Steve R. - The photo helps. In your photo it looks like a) there are multiple fiber washers on each end of the shaft and b) the large diameter is 1st on the shaft and the brass washer is last on the shaft. I think I'll place them in order according to your photo. Thanks.  While cleaning, I accidently broke one washer. I don't have any fiber washers but I do have nylon and teflon ones. I surmise that as long as they are non-magnetic, they should be fine? Yes, no?

I'll keep chipping away!  Thanks all.
-Mike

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 Posted: Sat Jul 11th, 2020 03:02 am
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Mike Brown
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I've been busy and the easy part is done. Now I need some guidance.I disassembled the fan, cleaned every part, stripped the old paint, repainted, replaced the power cord and re-soldered the stator connections.  I plugged it in to an isolation transformer and variac, cautiously brought up the power and it ran!  I turned it off after about 20 seconds.  And that's all she wrote.  Now when I apply power, the rotor spins 1/4 turn and then nothing. The rotor spins very freely by hand, so it's not binding.
I don't know anything about electric motors, so what is my next step?  Do the below resistance measurements shed any light as to the issue?  It was easy and fun until now.

Thanks,
-Mike34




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 Posted: Sat Jul 11th, 2020 10:17 am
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Lane Shirey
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Sounds like a coil has shorted to the core or there’s a short to motor housing on a brush.  I’d say pull it back open and look via an area with bare wires on the armature, brush holders or field coil that you can fix. Otherwise it sadly may need a rewind or replacement of the field coil or armature. .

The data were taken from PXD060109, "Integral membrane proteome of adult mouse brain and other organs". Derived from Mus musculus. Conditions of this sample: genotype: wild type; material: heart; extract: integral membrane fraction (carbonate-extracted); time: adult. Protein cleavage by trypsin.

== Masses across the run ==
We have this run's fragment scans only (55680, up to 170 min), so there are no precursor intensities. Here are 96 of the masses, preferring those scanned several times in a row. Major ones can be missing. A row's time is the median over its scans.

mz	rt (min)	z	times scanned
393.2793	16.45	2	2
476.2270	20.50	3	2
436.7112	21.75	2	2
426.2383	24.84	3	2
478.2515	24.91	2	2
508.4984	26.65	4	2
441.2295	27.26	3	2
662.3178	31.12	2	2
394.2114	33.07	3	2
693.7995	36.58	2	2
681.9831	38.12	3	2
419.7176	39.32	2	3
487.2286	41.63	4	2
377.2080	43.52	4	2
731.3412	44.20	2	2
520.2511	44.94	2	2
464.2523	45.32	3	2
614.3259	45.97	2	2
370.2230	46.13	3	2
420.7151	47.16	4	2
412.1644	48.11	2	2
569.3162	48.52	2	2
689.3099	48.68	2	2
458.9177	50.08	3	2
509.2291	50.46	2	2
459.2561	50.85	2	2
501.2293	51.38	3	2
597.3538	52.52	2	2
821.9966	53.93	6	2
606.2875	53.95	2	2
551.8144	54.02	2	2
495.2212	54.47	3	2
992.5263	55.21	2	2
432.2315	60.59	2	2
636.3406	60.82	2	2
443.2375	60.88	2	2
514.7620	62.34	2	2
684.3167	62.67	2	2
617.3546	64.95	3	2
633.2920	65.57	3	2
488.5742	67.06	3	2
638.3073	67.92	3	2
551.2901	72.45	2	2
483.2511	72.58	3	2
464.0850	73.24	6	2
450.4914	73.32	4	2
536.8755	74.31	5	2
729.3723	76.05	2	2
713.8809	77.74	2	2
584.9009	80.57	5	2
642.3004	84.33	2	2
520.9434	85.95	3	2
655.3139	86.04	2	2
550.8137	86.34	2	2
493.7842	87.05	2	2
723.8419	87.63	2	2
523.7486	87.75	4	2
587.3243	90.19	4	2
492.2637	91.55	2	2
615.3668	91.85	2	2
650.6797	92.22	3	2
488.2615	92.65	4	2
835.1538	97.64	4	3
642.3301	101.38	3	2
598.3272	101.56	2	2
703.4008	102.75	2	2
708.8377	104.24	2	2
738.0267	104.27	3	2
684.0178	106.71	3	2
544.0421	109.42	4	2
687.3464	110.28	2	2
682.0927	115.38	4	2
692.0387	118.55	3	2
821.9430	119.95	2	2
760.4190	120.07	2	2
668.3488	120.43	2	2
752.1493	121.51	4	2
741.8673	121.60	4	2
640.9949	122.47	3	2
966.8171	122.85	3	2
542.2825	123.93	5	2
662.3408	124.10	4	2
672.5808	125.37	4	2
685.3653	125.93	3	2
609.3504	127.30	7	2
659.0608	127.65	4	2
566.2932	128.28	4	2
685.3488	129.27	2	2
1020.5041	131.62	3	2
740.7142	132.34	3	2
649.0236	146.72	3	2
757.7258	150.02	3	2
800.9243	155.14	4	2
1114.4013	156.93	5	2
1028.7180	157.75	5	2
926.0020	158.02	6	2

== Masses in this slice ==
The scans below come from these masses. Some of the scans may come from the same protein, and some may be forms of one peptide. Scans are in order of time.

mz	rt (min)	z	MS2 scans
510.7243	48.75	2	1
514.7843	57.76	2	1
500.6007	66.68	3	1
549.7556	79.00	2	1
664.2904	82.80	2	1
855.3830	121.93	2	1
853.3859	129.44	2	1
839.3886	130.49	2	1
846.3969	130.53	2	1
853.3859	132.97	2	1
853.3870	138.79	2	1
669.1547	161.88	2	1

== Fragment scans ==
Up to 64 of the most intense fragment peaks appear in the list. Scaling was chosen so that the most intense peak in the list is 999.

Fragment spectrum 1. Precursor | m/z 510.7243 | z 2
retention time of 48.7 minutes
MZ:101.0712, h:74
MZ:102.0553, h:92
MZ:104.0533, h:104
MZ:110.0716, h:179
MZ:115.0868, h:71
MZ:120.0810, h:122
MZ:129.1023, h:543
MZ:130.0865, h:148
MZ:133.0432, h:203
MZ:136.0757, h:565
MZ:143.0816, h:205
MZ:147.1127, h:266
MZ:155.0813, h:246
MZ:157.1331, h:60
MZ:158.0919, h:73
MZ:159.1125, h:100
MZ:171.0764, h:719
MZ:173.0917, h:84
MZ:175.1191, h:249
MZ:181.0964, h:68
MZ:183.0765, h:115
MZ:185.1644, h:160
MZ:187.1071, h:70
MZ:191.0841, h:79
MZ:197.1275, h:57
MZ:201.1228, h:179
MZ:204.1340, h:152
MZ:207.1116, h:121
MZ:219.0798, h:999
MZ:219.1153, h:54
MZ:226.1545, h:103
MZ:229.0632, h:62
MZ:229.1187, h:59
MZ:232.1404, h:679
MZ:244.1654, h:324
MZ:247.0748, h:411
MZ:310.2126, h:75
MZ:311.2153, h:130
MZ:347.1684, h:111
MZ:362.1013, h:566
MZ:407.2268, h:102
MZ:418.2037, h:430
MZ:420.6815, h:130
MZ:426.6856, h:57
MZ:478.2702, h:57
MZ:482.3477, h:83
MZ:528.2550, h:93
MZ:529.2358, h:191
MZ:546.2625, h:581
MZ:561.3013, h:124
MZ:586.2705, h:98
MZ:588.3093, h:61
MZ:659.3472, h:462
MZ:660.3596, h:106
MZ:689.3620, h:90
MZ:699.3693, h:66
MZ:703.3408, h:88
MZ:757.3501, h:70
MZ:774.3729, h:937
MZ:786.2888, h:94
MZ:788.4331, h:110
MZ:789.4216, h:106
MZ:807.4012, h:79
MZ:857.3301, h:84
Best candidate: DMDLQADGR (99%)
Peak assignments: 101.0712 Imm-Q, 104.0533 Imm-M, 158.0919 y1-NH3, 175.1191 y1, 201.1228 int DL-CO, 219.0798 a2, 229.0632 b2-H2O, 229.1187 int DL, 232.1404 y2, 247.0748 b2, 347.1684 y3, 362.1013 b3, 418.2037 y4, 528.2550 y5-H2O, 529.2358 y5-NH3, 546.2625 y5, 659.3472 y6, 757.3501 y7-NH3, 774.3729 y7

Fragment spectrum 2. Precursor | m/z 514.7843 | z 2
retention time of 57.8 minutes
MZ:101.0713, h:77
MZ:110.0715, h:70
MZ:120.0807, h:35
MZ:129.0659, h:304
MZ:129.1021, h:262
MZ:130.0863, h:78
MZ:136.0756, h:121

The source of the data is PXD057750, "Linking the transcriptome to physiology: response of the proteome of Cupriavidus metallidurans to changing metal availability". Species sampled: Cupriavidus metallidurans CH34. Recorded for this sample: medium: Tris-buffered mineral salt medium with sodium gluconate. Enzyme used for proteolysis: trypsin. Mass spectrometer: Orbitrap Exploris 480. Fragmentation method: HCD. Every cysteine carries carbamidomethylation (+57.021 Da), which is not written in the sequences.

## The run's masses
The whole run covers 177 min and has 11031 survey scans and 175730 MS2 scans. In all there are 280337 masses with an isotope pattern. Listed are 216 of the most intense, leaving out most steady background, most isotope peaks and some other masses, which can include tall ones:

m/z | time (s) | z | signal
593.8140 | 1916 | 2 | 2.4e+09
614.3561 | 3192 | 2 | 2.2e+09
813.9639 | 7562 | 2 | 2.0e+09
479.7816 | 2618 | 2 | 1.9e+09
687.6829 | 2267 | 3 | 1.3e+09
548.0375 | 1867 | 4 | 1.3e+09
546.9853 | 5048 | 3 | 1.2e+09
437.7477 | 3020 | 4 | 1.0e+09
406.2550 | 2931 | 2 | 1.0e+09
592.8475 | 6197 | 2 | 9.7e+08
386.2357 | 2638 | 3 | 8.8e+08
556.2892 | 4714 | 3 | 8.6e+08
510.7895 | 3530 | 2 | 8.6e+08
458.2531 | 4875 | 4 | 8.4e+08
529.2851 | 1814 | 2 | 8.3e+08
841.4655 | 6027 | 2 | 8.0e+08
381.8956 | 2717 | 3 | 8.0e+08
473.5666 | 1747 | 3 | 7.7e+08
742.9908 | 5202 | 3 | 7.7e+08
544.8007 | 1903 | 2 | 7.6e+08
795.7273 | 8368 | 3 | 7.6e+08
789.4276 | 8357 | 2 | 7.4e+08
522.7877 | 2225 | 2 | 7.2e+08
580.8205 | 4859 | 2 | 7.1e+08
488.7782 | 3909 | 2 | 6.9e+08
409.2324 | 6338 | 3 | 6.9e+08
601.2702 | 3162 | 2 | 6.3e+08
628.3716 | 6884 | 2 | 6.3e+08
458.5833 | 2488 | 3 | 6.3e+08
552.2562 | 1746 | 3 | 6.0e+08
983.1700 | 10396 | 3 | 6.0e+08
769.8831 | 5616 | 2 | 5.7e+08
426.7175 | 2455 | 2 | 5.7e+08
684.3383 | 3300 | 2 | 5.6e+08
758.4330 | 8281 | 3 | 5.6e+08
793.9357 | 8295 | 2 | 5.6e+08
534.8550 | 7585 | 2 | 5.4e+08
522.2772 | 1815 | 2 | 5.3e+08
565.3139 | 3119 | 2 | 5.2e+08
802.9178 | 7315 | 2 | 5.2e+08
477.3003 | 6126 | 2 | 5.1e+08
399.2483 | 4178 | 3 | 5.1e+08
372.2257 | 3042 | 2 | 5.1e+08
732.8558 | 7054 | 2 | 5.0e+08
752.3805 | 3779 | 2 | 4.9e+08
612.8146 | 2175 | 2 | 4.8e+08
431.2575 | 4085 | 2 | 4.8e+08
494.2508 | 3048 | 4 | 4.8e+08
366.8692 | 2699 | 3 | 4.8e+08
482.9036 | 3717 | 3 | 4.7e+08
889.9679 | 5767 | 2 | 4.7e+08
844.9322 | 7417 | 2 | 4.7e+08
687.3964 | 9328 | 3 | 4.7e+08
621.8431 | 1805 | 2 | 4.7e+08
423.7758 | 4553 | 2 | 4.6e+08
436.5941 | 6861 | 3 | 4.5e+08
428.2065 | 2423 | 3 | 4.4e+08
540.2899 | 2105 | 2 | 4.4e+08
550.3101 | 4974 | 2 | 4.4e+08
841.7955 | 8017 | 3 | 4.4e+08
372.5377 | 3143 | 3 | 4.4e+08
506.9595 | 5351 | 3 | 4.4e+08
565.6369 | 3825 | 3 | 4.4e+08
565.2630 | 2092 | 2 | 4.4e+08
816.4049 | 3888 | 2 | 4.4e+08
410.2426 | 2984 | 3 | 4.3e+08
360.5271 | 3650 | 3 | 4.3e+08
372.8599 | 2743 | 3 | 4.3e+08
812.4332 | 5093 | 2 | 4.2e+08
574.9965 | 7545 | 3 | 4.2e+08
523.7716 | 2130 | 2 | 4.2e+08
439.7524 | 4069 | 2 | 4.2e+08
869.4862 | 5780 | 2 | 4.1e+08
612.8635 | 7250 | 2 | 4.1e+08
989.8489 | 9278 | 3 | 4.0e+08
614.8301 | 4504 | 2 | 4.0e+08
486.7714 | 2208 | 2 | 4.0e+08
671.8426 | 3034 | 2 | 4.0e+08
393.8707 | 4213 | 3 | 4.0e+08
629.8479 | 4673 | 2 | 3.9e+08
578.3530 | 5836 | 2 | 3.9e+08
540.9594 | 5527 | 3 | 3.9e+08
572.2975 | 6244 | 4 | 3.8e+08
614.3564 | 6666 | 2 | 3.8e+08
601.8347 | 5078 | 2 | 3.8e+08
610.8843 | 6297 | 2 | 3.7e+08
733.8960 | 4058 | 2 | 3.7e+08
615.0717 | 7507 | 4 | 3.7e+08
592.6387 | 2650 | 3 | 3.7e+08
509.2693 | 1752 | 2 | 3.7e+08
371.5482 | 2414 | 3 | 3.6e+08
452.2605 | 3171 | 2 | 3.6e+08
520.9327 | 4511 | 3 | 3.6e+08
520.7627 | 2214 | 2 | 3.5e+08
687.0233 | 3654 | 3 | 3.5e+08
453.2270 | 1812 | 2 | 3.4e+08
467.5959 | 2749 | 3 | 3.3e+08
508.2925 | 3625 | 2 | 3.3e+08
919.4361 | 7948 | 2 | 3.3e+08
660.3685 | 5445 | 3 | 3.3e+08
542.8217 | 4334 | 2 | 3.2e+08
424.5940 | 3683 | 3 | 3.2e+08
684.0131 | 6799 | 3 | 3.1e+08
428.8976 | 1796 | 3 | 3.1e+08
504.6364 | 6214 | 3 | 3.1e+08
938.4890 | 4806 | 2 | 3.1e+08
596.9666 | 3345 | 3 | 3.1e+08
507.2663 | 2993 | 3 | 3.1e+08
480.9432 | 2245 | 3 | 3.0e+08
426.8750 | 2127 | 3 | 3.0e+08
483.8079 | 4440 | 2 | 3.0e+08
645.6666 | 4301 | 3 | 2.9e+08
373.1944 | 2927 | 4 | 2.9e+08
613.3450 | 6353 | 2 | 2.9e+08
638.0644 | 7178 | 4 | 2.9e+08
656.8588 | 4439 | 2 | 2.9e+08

If you’re truly getting that low of a resistance to the Armature shaft, that’s not good. 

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 Posted: Mon Jul 27th, 2020 11:47 pm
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Mike Brown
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I finally got back to this fan.I pulled it back apart and found the culprit shorting out on the motor casing. All set as you can see in the photo, infinite ohms.  

The motor runs now but there is an intermittent issue.  Some times it runs smooth and quiet.  But most of the time it sounds like a small Cessna airplane and there are a lot of sparks on the rotor where the contacts rub.  Sorry, but I don't know the proper names of the pieces and parts. 



I have installed the "curved" end toward the rotor, which is how it came apart. See below photo and you can see the sparks coming off the rotor.  But, one out of ten time that I plug it in, it runs beautifully (faster, smooth, quite and no sparks). I'm not a motor guy and therefore, I'm at a loss.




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 Posted: Tue Jul 28th, 2020 12:06 am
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David Kilnapp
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The sparks must be at the point of contact with the brushes. Perhaps replace the brushes and that issue will be resolved. Notice how the end of the brush is curved as it was subject to wear by rubbing on the rotor. When you re-insert the brush, make sure that the curved end conforms to the curve of the rotor, otherwise it will spark. Some sparks are normal for this fan (I believe). Nice paint job! Fun huh?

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 Posted: Wed Jul 29th, 2020 02:28 pm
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Mike Brown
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I've swapped the brushes from left to right and rotated them 180 degrees, always keeping the curved part toward the rotor. The varying degrees of sparking, from the brush contact with the rotor, is fairly consistent.  It's interesting how the motor will at times, go very quiet, without sparks and speed up for perhaps 15 seconds, before slowing back down and reverting to some sparking.  Being my first fan, it's a bit unnerving to see the "fireworks." 
The color is a dark maroon and the contrast to the polished brass is quite nice. It was fun project but I'm hoping that it's not contagious as Alex eluded to when I started this project.

Thanks to all who helped and for the good info shared and posted on this site. Greatly appreciated. I now need to focus on a '42 radio and '34 Ford that yearning for my attention.
Thanks again,
-Mike34